First, let's look at what causes a rainbow. The basic concept is the same as a prism, where white light is separated into its separate components by refraction.
In refraction, light is "bent" because of it slows down or speeds up in different media. In our example, light will slow down in water, which (through some advanced math) you can show will change its angle. Well, the angle and the amount that the light slows down is dependent on its wavelength (color), so some wavelengths will be bent more than others.
Because different colors are bent different amounts, when you put white light into a prism at an angle, you will see each color separate out on its own.
Now, how does this apply to rainbows being round?
Remember, when you put light into a prism, the prism is a rectangular piece of glass or plastic. It doesn't exhibit any lens-like action, for the most part. However, when we're looking at the drops of water that refract light to make a rainbow, you can figure that they are pretty sphere-like, so light that goes through them will not only be refracted in one direction perpendicular to the incidence (think if it's coming in on the x-direction, it bends in the y direction), but in two (if it's coming in on the x-direction, it bends in both the y and z directions)!
See the link below for more info on the effect a spherical lens would have on parallel rays to see how they would be refracted (just to see what a lens would do. The equation given only holds for a thin lens), and keep in mind, this is in two directions perpendicular to the light's incidence, not one.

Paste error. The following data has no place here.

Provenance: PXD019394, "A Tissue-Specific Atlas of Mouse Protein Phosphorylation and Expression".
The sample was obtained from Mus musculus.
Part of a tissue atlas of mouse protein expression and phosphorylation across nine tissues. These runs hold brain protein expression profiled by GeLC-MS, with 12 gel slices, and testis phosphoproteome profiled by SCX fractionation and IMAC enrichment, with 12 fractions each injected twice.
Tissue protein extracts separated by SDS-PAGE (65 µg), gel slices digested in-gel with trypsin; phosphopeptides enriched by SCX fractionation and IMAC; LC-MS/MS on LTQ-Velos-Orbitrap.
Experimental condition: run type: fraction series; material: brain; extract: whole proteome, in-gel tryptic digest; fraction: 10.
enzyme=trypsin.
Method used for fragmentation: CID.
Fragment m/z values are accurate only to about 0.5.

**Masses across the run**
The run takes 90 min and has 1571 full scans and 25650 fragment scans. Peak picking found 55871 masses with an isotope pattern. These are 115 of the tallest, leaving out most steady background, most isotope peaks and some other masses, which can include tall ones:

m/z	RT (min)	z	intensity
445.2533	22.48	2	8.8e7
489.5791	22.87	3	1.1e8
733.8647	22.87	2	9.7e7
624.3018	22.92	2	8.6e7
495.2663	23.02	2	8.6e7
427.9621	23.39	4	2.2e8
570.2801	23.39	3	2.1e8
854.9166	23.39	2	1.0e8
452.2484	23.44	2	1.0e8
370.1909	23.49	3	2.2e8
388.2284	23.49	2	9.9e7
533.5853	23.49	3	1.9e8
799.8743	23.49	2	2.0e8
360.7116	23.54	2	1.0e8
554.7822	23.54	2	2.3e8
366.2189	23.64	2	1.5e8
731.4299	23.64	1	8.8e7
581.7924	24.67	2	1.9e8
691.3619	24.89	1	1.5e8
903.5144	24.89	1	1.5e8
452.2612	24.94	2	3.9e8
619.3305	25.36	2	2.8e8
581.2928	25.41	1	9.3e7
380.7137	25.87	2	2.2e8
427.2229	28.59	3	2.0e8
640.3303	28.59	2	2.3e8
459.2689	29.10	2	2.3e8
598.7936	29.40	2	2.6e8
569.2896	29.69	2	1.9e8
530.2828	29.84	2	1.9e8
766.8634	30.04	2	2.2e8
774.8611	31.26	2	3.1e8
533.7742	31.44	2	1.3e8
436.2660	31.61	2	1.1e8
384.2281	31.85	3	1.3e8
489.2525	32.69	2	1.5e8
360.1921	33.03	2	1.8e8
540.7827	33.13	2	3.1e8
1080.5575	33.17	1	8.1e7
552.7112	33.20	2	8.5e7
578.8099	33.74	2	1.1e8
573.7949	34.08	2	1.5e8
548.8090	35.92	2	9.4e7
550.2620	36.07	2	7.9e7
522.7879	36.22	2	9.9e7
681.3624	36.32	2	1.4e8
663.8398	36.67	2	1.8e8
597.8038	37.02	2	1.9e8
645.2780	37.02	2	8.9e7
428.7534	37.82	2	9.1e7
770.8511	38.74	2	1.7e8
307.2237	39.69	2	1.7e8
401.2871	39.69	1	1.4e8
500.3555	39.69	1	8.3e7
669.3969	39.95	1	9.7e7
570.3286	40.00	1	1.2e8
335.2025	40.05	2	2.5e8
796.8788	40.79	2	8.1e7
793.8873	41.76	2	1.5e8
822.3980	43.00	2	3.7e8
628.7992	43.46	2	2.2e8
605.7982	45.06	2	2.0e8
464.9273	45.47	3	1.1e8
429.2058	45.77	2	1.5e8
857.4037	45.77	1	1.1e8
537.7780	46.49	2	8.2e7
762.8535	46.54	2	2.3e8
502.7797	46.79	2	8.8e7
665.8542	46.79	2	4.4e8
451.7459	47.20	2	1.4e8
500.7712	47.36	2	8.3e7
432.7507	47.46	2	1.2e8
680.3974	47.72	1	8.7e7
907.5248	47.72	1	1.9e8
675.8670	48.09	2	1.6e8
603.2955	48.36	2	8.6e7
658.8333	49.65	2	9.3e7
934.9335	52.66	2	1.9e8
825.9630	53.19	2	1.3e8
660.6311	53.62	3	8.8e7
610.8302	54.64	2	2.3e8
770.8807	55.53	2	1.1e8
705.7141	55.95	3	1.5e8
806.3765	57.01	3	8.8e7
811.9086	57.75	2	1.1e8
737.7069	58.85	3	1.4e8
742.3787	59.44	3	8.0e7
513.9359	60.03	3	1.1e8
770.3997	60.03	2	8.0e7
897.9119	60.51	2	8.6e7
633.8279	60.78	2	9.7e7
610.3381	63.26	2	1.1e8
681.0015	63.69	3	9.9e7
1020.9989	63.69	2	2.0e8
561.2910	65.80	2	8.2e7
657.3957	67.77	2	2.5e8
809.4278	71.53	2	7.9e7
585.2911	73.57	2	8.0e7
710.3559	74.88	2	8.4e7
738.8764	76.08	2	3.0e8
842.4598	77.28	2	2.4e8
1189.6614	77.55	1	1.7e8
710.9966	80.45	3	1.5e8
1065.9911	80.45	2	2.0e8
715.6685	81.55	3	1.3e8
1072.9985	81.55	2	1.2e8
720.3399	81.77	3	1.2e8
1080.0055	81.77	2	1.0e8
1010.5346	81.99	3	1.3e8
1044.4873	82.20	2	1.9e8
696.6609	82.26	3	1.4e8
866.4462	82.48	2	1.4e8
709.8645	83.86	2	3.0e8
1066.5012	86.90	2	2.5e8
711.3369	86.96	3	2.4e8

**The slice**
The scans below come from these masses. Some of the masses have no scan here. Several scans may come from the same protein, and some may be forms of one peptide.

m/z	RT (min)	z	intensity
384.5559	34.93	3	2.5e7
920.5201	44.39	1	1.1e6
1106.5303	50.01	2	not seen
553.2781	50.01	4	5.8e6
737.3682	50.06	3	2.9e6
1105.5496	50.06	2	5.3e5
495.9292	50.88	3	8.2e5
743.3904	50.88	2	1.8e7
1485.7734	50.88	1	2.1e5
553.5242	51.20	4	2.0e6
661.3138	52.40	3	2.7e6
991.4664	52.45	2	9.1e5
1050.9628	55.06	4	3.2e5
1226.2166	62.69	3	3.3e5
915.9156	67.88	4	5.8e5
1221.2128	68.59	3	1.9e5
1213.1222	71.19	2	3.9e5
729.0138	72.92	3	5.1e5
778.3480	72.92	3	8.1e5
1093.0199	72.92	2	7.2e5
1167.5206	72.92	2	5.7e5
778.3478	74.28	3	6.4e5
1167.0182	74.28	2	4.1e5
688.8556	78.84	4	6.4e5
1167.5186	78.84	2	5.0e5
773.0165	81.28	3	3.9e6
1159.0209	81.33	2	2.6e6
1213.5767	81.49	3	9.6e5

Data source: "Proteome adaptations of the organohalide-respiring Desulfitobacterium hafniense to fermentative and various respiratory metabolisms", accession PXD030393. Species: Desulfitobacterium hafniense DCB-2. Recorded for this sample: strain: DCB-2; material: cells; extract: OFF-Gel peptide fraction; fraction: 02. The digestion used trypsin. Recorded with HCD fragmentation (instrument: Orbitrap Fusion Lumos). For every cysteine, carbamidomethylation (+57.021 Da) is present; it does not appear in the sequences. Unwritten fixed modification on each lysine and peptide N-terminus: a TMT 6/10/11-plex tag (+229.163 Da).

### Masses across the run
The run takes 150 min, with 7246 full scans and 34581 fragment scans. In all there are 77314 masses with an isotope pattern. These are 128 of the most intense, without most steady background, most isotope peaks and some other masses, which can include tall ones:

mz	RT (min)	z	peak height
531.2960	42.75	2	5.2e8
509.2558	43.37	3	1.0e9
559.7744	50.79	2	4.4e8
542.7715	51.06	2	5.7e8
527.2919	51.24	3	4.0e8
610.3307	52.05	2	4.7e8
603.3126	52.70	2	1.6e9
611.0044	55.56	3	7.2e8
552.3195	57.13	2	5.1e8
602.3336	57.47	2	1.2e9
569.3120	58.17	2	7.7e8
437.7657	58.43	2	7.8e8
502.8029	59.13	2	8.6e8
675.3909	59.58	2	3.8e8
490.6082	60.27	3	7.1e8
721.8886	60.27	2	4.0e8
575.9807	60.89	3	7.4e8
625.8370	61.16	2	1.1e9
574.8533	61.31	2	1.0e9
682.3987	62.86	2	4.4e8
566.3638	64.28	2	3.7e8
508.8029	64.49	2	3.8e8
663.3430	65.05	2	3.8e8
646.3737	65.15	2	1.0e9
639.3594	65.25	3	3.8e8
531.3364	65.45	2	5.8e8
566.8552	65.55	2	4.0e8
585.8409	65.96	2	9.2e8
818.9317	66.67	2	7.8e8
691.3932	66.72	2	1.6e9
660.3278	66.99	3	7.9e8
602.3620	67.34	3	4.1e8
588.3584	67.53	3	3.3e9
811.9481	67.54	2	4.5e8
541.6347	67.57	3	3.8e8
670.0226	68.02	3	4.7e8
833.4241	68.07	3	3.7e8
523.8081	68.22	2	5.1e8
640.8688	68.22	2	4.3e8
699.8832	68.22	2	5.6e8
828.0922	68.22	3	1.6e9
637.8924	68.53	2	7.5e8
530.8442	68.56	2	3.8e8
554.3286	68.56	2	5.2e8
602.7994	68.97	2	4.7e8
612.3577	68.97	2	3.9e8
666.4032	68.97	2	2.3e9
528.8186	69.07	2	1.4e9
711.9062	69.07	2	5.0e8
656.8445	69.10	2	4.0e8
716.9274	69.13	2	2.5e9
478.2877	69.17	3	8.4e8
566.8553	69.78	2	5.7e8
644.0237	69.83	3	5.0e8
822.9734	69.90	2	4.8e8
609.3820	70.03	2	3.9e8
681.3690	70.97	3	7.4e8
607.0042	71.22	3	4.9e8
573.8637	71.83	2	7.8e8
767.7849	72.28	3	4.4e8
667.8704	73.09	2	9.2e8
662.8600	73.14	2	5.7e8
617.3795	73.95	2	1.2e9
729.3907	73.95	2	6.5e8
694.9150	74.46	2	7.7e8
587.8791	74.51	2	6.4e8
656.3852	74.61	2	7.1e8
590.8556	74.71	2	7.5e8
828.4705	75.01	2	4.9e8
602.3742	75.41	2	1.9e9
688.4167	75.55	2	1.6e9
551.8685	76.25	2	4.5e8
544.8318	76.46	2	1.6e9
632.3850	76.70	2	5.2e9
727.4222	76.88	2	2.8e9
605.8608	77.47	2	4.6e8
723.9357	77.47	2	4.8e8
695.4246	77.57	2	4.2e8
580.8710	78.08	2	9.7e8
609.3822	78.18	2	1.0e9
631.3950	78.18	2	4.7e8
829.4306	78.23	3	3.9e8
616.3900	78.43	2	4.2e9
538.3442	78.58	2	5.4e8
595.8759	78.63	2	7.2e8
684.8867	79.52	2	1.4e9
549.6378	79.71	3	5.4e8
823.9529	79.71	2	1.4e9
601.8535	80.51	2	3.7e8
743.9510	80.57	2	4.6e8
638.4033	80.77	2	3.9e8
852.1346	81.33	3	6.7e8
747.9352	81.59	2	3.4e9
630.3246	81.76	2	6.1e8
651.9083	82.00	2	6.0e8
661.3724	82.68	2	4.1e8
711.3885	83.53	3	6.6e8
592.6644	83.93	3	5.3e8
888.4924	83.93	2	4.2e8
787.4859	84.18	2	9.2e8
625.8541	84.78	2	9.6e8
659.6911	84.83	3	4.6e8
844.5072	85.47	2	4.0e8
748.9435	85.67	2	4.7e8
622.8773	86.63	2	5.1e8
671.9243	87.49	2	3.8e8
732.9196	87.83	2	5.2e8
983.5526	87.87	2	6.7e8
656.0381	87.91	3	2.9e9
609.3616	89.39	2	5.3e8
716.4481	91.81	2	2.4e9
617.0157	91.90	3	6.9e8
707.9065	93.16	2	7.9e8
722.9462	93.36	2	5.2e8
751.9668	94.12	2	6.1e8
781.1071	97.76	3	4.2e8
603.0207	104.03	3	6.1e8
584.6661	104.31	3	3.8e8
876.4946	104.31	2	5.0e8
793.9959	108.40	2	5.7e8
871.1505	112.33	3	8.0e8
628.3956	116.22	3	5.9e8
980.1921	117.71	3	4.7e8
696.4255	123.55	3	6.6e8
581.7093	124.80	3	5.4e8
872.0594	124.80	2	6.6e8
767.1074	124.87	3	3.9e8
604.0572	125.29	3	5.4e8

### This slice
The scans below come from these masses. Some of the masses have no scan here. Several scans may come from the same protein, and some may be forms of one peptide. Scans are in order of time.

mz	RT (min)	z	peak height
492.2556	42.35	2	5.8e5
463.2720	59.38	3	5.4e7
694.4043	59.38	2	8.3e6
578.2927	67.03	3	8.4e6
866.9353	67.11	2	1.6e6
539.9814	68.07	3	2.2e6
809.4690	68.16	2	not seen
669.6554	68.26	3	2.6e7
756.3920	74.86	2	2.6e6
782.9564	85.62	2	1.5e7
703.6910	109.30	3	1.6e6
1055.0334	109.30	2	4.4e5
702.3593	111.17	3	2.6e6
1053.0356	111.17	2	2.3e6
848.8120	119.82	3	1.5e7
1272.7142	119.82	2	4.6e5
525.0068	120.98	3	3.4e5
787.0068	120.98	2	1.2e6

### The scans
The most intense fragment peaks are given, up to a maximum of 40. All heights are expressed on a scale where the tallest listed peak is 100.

Because of these combined effects, the differential refraction of different wavelengths and the effect of the spherical lens on light, the rainbow will both be multicolored and circular!
I hope that helps!
To answer the question that why the shape of a rainbow curved and not straight, one should first understand that the rainbow is not something that is present physically in the sky. It is the image formed in the eye by refraction, total internal reflection & subsequent refraction of parallel rays of sun light coming from the back of the observer through the rain drops in our front.
If one closely observes the shape of the rainbow, it is like an arc of a circle with the center on the line determined by the observer's eye and the sun. Let us call this line the the rainbow-axis.
Now consider the plain of the rainbow as a plain perpendicular to the rainbow axis with four quadrants.
The rain-drops and sun-rays at an angle of zero will form the image at zero angle in the rainbow plain. Similarly the ones at 45 degrees will form the portion at 45 degrees and so on. Thus the rain drops in each quadrant will form the corresponding image to complete the rainbow.
Rainbow of sizes larger than a semi-circle have been observed in the valleys while standing on a hill. I have personally seen such rainbows with the secondary and tertiary rainbows as well.